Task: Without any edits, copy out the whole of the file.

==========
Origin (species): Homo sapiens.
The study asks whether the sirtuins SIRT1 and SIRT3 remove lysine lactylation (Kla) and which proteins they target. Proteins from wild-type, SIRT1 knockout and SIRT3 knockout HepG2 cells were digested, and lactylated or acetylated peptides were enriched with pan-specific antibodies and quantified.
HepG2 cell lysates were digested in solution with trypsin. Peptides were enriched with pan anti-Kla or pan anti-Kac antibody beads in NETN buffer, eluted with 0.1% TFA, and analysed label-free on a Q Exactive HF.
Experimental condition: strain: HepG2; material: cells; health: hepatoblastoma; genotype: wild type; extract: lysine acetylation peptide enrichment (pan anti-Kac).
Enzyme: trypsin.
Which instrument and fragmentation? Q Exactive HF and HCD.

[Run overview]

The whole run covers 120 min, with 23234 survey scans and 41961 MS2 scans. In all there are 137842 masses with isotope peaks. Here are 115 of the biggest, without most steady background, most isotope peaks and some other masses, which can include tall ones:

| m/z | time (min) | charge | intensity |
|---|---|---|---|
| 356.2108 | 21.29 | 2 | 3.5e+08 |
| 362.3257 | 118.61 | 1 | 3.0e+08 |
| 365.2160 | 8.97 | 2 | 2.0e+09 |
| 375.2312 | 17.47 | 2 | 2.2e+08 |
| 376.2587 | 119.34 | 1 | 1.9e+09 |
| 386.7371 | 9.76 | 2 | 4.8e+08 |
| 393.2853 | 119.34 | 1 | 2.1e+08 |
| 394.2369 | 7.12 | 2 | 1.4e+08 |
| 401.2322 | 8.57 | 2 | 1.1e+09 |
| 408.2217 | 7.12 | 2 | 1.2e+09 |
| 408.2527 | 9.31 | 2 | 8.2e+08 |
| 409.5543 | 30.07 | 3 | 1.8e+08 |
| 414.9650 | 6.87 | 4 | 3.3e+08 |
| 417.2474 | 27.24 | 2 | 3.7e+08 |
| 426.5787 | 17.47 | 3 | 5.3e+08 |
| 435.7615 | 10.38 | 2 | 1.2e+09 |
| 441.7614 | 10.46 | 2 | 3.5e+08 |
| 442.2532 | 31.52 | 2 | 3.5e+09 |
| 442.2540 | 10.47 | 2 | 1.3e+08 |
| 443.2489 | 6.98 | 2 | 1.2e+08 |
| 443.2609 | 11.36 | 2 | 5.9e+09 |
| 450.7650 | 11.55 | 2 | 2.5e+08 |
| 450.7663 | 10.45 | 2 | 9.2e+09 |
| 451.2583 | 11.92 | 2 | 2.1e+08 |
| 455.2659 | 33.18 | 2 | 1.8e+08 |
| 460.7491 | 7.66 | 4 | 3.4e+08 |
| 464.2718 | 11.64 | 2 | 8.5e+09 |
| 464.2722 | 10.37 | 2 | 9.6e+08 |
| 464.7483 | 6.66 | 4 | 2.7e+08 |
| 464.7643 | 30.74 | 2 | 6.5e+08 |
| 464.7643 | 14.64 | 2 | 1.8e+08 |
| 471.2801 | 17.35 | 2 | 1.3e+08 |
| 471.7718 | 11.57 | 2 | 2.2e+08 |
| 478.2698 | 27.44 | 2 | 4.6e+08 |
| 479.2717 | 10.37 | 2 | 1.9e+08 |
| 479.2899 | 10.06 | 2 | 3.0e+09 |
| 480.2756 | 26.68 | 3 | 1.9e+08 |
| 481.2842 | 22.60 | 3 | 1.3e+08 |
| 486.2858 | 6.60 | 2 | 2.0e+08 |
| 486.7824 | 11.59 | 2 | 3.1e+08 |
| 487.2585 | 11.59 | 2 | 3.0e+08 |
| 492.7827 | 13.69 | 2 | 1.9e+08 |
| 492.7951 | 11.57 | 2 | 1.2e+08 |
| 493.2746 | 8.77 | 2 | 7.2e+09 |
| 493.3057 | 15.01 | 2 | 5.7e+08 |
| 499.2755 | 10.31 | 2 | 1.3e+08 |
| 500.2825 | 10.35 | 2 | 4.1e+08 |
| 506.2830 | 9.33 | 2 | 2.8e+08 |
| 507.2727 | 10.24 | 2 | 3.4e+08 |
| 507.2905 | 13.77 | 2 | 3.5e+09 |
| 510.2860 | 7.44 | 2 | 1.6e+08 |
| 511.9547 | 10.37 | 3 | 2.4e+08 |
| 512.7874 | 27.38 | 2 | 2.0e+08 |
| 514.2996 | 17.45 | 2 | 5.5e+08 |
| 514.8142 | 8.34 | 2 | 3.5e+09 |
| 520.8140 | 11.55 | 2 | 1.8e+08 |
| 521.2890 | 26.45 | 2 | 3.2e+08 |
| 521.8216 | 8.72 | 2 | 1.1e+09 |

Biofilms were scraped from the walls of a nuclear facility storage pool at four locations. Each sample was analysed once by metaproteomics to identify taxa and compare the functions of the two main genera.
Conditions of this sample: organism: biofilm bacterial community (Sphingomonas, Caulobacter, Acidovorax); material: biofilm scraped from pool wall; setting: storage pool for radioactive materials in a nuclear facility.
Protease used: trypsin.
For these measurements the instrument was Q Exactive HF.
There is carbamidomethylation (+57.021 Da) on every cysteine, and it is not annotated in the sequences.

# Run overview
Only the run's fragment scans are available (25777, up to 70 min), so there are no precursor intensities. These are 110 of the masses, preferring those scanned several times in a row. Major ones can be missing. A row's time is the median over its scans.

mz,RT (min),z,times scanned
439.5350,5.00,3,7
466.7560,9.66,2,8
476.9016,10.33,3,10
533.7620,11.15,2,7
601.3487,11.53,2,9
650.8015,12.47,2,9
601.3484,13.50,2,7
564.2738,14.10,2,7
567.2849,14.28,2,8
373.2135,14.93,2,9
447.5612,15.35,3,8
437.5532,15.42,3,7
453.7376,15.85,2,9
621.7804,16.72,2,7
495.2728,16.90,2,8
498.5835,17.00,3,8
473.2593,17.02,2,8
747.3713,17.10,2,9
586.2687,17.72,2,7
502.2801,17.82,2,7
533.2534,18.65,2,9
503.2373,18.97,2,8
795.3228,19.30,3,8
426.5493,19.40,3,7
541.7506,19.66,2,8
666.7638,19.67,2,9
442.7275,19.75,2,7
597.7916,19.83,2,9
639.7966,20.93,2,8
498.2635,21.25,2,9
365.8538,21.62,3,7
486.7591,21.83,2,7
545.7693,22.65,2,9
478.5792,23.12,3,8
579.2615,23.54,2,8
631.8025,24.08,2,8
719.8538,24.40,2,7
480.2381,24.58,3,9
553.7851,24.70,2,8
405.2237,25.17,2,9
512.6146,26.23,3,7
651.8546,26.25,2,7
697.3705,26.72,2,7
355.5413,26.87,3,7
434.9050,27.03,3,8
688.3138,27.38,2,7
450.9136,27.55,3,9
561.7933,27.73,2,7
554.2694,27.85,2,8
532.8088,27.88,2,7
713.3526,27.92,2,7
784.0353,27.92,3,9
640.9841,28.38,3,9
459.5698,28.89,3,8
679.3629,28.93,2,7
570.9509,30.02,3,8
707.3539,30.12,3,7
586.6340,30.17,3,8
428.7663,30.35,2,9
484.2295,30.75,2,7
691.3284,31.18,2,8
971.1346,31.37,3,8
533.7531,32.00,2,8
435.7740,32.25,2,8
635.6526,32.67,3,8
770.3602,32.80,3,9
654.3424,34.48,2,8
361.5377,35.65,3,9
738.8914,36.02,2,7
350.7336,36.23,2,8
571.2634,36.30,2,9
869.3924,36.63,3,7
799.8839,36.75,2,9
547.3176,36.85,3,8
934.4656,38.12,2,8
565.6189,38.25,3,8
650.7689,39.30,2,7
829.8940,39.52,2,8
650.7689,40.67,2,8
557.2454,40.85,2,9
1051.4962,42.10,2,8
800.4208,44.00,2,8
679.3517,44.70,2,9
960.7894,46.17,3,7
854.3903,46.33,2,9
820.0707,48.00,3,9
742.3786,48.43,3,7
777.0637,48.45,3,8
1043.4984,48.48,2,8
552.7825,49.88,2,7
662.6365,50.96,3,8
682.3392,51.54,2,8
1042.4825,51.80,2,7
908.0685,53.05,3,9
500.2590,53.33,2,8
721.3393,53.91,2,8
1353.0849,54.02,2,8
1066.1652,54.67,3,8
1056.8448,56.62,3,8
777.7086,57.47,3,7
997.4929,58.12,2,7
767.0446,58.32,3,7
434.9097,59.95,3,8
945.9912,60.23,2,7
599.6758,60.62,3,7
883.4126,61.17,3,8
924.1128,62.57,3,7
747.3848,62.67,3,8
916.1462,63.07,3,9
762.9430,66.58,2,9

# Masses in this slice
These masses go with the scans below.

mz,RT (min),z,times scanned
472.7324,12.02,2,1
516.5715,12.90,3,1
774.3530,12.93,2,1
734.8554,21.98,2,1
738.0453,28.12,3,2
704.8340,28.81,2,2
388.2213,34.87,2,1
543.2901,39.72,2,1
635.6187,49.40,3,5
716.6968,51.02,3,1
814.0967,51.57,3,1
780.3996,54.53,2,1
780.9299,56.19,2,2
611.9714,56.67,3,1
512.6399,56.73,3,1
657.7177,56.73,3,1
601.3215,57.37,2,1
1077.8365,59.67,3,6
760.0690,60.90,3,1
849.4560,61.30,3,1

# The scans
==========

Origin (species): Homo sapiens.
The study asks whether the sirtuins SIRT1 and SIRT3 remove lysine lactylation (Kla) and which proteins they target. Proteins from wild-type, SIRT1 knockout and SIRT3 knockout HepG2 cells were digested, and lactylated or acetylated peptides were enriched with pan-specific antibodies and quantified.
HepG2 cell lysates were digested in solution with trypsin. Peptides were enriched with pan anti-Kla or pan anti-Kac antibody beads in NETN buffer, eluted with 0.1% TFA, and analysed label-free on a Q Exactive HF.
Experimental condition: strain: HepG2; material: cells; health: hepatoblastoma; genotype: wild type; extract: lysine acetylation peptide enrichment (pan anti-Kac).
Enzyme: trypsin.
Which instrument and fragmentation? Q Exactive HF and HCD.

[Run overview]

The whole run covers 120 min, with 23234 survey scans and 41961 MS2 scans. In all there are 137842 masses with isotope peaks. Here are 115 of the biggest, without most steady background, most isotope peaks and some other masses, which can include tall ones:

| m/z | time (min) | charge | intensity |
|---|---|---|---|
| 356.2108 | 21.29 | 2 | 3.5e+08 |
| 362.3257 | 118.61 | 1 | 3.0e+08 |
| 365.2160 | 8.97 | 2 | 2.0e+09 |
| 375.2312 | 17.47 | 2 | 2.2e+08 |
| 376.2587 | 119.34 | 1 | 1.9e+09 |
| 386.7371 | 9.76 | 2 | 4.8e+08 |
| 393.2853 | 119.34 | 1 | 2.1e+08 |
| 394.2369 | 7.12 | 2 | 1.4e+08 |
| 401.2322 | 8.57 | 2 | 1.1e+09 |
| 408.2217 | 7.12 | 2 | 1.2e+09 |
| 408.2527 | 9.31 | 2 | 8.2e+08 |
| 409.5543 | 30.07 | 3 | 1.8e+08 |
| 414.9650 | 6.87 | 4 | 3.3e+08 |
| 417.2474 | 27.24 | 2 | 3.7e+08 |
| 426.5787 | 17.47 | 3 | 5.3e+08 |
| 435.7615 | 10.38 | 2 | 1.2e+09 |
| 441.7614 | 10.46 | 2 | 3.5e+08 |
| 442.2532 | 31.52 | 2 | 3.5e+09 |
| 442.2540 | 10.47 | 2 | 1.3e+08 |
| 443.2489 | 6.98 | 2 | 1.2e+08 |
| 443.2609 | 11.36 | 2 | 5.9e+09 |
| 450.7650 | 11.55 | 2 | 2.5e+08 |
| 450.7663 | 10.45 | 2 | 9.2e+09 |
| 451.2583 | 11.92 | 2 | 2.1e+08 |
| 455.2659 | 33.18 | 2 | 1.8e+08 |
| 460.7491 | 7.66 | 4 | 3.4e+08 |
| 464.2718 | 11.64 | 2 | 8.5e+09 |
| 464.2722 | 10.37 | 2 | 9.6e+08 |
| 464.7483 | 6.66 | 4 | 2.7e+08 |
| 464.7643 | 30.74 | 2 | 6.5e+08 |
| 464.7643 | 14.64 | 2 | 1.8e+08 |
| 471.2801 | 17.35 | 2 | 1.3e+08 |
| 471.7718 | 11.57 | 2 | 2.2e+08 |
| 478.2698 | 27.44 | 2 | 4.6e+08 |
| 479.2717 | 10.37 | 2 | 1.9e+08 |
| 479.2899 | 10.06 | 2 | 3.0e+09 |
| 480.2756 | 26.68 | 3 | 1.9e+08 |
| 481.2842 | 22.60 | 3 | 1.3e+08 |
| 486.2858 | 6.60 | 2 | 2.0e+08 |
| 486.7824 | 11.59 | 2 | 3.1e+08 |
| 487.2585 | 11.59 | 2 | 3.0e+08 |
| 492.7827 | 13.69 | 2 | 1.9e+08 |
| 492.7951 | 11.57 | 2 | 1.2e+08 |
| 493.2746 | 8.77 | 2 | 7.2e+09 |
| 493.3057 | 15.01 | 2 | 5.7e+08 |
| 499.2755 | 10.31 | 2 | 1.3e+08 |
| 500.2825 | 10.35 | 2 | 4.1e+08 |
| 506.2830 | 9.33 | 2 | 2.8e+08 |
| 507.2727 | 10.24 | 2 | 3.4e+08 |
| 507.2905 | 13.77 | 2 | 3.5e+09 |
| 510.2860 | 7.44 | 2 | 1.6e+08 |
| 511.9547 | 10.37 | 3 | 2.4e+08 |
| 512.7874 | 27.38 | 2 | 2.0e+08 |
| 514.2996 | 17.45 | 2 | 5.5e+08 |
| 514.8142 | 8.34 | 2 | 3.5e+09 |
| 520.8140 | 11.55 | 2 | 1.8e+08 |
| 521.2890 | 26.45 | 2 | 3.2e+08 |
| 521.8216 | 8.72 | 2 | 1.1e+09 |

Biofilms were scraped from the walls of a nuclear facility storage pool at four locations. Each sample was analysed once by metaproteomics to identify taxa and compare the functions of the two main genera.
Conditions of this sample: organism: biofilm bacterial community (Sphingomonas, Caulobacter, Acidovorax); material: biofilm scraped from pool wall; setting: storage pool for radioactive materials in a nuclear facility.
Protease used: trypsin.
For these measurements the instrument was Q Exactive HF.
There is carbamidomethylation (+57.021 Da) on every cysteine, and it is not annotated in the sequences.

# Run overview
Only the run's fragment scans are available (25777, up to 70 min), so there are no precursor intensities. These are 110 of the masses, preferring those scanned several times in a row. Major ones can be missing. A row's time is the median over its scans.

mz,RT (min),z,times scanned
439.5350,5.00,3,7
466.7560,9.66,2,8
476.9016,10.33,3,10
533.7620,11.15,2,7
601.3487,11.53,2,9
650.8015,12.47,2,9
601.3484,13.50,2,7
564.2738,14.10,2,7
567.2849,14.28,2,8
373.2135,14.93,2,9
447.5612,15.35,3,8
437.5532,15.42,3,7
453.7376,15.85,2,9
621.7804,16.72,2,7
495.2728,16.90,2,8
498.5835,17.00,3,8
473.2593,17.02,2,8
747.3713,17.10,2,9
586.2687,17.72,2,7
502.2801,17.82,2,7
533.2534,18.65,2,9
503.2373,18.97,2,8
795.3228,19.30,3,8
426.5493,19.40,3,7
541.7506,19.66,2,8
666.7638,19.67,2,9
442.7275,19.75,2,7
597.7916,19.83,2,9
639.7966,20.93,2,8
498.2635,21.25,2,9
365.8538,21.62,3,7
486.7591,21.83,2,7
545.7693,22.65,2,9
478.5792,23.12,3,8
579.2615,23.54,2,8
631.8025,24.08,2,8
719.8538,24.40,2,7
480.2381,24.58,3,9
553.7851,24.70,2,8
405.2237,25.17,2,9
512.6146,26.23,3,7
651.8546,26.25,2,7
697.3705,26.72,2,7
355.5413,26.87,3,7
434.9050,27.03,3,8
688.3138,27.38,2,7
450.9136,27.55,3,9
561.7933,27.73,2,7
554.2694,27.85,2,8
532.8088,27.88,2,7
713.3526,27.92,2,7
784.0353,27.92,3,9
640.9841,28.38,3,9
459.5698,28.89,3,8
679.3629,28.93,2,7
570.9509,30.02,3,8
707.3539,30.12,3,7
586.6340,30.17,3,8
428.7663,30.35,2,9
484.2295,30.75,2,7
691.3284,31.18,2,8
971.1346,31.37,3,8
533.7531,32.00,2,8
435.7740,32.25,2,8
635.6526,32.67,3,8
770.3602,32.80,3,9
654.3424,34.48,2,8
361.5377,35.65,3,9
738.8914,36.02,2,7
350.7336,36.23,2,8
571.2634,36.30,2,9
869.3924,36.63,3,7
799.8839,36.75,2,9
547.3176,36.85,3,8
934.4656,38.12,2,8
565.6189,38.25,3,8
650.7689,39.30,2,7
829.8940,39.52,2,8
650.7689,40.67,2,8
557.2454,40.85,2,9
1051.4962,42.10,2,8
800.4208,44.00,2,8
679.3517,44.70,2,9
960.7894,46.17,3,7
854.3903,46.33,2,9
820.0707,48.00,3,9
742.3786,48.43,3,7
777.0637,48.45,3,8
1043.4984,48.48,2,8
552.7825,49.88,2,7
662.6365,50.96,3,8
682.3392,51.54,2,8
1042.4825,51.80,2,7
908.0685,53.05,3,9
500.2590,53.33,2,8
721.3393,53.91,2,8
1353.0849,54.02,2,8
1066.1652,54.67,3,8
1056.8448,56.62,3,8
777.7086,57.47,3,7
997.4929,58.12,2,7
767.0446,58.32,3,7
434.9097,59.95,3,8
945.9912,60.23,2,7
599.6758,60.62,3,7
883.4126,61.17,3,8
924.1128,62.57,3,7
747.3848,62.67,3,8
916.1462,63.07,3,9
762.9430,66.58,2,9

# Masses in this slice
These masses go with the scans below.

mz,RT (min),z,times scanned
472.7324,12.02,2,1
516.5715,12.90,3,1
774.3530,12.93,2,1
734.8554,21.98,2,1
738.0453,28.12,3,2
704.8340,28.81,2,2
388.2213,34.87,2,1
543.2901,39.72,2,1
635.6187,49.40,3,5
716.6968,51.02,3,1
814.0967,51.57,3,1
780.3996,54.53,2,1
780.9299,56.19,2,2
611.9714,56.67,3,1
512.6399,56.73,3,1
657.7177,56.73,3,1
601.3215,57.37,2,1
1077.8365,59.67,3,6
760.0690,60.90,3,1
849.4560,61.30,3,1

# The scans